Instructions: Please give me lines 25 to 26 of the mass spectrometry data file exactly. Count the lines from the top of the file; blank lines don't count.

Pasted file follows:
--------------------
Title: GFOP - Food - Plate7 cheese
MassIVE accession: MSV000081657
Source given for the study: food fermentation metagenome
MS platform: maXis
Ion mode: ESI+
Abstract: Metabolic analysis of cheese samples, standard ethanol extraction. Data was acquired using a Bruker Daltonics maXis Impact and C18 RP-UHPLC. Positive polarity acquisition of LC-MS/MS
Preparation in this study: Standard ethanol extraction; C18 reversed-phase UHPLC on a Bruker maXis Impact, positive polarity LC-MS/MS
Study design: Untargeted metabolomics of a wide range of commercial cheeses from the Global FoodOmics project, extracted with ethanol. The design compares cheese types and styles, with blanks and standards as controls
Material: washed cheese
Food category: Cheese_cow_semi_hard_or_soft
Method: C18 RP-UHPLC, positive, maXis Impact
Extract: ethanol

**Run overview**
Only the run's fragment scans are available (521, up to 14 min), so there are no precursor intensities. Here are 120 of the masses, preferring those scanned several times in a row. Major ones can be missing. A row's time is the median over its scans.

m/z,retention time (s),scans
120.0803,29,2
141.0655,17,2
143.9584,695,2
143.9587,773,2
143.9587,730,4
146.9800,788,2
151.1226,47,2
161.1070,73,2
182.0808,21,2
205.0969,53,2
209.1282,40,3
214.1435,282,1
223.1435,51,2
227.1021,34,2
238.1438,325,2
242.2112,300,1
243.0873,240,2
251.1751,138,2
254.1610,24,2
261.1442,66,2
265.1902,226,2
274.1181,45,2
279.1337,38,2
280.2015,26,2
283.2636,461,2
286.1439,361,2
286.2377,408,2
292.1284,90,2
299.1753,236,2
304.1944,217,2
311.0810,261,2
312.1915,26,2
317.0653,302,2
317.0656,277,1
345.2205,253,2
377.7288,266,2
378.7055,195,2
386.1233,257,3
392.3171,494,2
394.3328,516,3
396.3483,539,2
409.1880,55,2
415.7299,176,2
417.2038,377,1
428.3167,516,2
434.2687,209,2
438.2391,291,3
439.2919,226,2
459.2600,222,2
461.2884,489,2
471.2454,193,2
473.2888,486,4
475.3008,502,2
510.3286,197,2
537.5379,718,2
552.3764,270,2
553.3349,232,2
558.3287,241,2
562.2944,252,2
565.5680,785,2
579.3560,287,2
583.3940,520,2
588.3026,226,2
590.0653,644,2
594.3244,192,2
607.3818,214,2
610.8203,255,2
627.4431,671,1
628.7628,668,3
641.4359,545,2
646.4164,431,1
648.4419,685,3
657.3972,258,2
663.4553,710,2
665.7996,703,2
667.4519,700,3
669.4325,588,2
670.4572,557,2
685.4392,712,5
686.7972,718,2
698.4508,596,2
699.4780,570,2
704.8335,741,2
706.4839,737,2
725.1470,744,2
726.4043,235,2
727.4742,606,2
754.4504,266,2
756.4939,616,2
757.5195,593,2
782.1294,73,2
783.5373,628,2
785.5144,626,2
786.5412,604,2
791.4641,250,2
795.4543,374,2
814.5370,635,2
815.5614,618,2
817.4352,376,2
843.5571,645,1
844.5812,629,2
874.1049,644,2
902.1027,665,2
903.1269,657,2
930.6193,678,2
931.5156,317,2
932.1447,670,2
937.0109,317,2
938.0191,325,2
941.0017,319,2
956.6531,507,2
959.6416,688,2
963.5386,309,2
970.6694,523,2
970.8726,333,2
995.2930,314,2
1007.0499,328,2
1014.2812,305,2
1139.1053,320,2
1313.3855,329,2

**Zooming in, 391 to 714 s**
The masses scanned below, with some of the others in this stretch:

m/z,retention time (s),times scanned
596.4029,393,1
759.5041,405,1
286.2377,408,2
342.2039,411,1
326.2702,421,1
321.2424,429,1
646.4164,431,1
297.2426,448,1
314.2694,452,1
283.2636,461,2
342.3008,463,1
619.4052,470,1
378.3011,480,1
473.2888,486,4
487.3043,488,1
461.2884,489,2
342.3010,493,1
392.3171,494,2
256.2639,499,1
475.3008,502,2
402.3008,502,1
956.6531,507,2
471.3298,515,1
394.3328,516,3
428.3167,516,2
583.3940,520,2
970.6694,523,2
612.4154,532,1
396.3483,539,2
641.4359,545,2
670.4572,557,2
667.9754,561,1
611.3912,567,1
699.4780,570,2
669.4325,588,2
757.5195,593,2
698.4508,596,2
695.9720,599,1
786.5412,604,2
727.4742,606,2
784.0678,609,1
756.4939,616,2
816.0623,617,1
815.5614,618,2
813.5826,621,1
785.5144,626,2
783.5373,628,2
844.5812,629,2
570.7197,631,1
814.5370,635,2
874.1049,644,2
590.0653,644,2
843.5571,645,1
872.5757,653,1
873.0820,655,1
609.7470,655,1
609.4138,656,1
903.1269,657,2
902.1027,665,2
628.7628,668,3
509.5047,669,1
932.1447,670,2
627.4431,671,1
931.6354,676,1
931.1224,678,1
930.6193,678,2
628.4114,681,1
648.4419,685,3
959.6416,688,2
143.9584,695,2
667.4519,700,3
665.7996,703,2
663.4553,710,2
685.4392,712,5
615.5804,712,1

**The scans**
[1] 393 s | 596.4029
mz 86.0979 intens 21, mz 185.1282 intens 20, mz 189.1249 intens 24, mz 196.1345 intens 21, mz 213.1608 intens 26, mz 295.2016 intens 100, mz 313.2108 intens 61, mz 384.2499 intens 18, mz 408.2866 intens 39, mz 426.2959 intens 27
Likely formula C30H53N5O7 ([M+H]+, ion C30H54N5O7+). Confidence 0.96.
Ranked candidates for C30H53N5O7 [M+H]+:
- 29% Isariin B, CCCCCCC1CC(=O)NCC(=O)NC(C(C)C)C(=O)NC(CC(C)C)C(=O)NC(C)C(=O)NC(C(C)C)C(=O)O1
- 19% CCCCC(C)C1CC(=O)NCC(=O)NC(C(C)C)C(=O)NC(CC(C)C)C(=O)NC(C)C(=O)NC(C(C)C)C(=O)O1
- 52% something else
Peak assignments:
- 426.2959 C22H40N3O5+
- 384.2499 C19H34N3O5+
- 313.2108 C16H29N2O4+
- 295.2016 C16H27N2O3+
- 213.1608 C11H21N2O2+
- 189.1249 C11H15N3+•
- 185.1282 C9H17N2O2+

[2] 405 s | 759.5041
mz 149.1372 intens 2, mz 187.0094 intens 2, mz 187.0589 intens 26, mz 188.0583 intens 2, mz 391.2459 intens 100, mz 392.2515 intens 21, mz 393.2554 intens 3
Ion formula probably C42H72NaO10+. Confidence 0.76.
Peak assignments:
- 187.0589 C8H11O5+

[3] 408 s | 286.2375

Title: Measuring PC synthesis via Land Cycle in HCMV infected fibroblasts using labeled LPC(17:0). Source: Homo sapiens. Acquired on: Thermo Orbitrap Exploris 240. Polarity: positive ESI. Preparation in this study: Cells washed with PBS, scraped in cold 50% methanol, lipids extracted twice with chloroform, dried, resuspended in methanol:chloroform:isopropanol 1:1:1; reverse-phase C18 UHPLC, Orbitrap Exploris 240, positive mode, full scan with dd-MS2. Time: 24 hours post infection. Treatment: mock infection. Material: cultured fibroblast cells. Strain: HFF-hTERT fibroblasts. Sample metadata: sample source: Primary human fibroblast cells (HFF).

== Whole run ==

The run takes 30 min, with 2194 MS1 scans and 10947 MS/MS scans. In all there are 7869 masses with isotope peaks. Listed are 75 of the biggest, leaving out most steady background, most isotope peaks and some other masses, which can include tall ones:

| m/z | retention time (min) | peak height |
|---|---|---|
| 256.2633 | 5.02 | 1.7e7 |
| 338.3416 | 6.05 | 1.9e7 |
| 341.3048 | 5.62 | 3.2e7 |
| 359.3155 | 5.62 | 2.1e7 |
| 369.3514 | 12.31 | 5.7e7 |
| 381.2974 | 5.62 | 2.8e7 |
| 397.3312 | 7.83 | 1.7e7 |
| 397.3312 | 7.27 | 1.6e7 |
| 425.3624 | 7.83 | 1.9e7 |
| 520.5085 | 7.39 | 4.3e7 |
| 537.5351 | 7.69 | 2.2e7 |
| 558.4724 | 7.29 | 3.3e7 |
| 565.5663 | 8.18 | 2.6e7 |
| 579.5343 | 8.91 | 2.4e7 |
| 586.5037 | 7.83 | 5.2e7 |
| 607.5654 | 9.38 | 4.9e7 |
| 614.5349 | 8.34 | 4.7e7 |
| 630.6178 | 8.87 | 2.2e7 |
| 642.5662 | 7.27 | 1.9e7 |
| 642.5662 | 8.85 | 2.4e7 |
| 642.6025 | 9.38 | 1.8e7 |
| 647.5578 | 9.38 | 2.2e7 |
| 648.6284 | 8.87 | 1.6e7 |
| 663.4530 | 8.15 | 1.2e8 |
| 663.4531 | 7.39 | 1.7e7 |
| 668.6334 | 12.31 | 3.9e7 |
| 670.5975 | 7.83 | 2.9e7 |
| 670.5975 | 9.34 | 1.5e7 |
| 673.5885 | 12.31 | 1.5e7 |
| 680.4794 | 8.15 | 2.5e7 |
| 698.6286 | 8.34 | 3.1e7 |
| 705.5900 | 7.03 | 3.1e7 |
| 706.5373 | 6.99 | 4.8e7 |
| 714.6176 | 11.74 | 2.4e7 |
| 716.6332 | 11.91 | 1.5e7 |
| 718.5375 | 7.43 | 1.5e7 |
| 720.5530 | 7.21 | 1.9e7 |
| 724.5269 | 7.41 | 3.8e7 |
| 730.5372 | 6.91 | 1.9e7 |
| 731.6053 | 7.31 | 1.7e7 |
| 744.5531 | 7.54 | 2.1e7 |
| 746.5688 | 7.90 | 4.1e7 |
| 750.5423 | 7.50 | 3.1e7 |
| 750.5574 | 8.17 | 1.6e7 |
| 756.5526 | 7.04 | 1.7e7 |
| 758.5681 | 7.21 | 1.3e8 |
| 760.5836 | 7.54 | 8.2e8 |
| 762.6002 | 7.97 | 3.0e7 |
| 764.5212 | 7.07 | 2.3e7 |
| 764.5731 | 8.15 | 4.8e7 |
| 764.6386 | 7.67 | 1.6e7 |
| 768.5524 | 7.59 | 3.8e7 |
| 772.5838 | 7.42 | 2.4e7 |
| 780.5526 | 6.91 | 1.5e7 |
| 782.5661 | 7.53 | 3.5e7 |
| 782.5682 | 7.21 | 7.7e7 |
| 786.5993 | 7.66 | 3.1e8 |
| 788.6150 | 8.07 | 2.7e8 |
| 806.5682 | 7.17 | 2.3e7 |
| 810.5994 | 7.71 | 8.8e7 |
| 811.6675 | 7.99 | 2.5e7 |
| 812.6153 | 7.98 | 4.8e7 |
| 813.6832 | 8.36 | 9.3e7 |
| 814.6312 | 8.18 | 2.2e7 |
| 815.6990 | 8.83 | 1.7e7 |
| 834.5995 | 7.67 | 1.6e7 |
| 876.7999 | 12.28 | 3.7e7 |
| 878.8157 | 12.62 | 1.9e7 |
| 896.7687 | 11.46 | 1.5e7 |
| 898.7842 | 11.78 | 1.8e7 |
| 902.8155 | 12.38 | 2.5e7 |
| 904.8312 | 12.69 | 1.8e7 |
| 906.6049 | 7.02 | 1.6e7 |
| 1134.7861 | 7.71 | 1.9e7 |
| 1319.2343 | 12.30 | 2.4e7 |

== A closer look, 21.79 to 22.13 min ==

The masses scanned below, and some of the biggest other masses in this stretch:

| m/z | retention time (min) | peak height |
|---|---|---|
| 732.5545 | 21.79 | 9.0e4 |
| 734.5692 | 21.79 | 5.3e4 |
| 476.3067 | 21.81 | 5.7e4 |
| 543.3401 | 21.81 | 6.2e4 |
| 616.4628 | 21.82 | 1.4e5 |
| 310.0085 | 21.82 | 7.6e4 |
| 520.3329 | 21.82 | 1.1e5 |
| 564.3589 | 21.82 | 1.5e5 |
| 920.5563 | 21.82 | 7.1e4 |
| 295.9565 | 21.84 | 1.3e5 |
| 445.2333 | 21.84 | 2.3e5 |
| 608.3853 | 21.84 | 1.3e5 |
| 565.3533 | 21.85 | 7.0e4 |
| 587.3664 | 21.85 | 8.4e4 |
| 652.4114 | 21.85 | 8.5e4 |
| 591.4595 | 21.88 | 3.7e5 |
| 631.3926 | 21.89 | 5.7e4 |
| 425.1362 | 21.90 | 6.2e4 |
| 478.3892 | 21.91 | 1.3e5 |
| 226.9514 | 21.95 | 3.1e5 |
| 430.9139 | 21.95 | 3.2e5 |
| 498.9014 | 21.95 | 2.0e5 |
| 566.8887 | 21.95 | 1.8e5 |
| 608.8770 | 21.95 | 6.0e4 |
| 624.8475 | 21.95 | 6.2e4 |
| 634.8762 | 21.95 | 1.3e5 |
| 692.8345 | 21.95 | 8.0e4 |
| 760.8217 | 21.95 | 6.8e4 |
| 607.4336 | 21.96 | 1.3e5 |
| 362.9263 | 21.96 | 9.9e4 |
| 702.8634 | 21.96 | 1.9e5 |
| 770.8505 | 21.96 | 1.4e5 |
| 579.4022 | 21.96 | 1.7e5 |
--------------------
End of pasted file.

205.0969,53,2
209.1282,40,3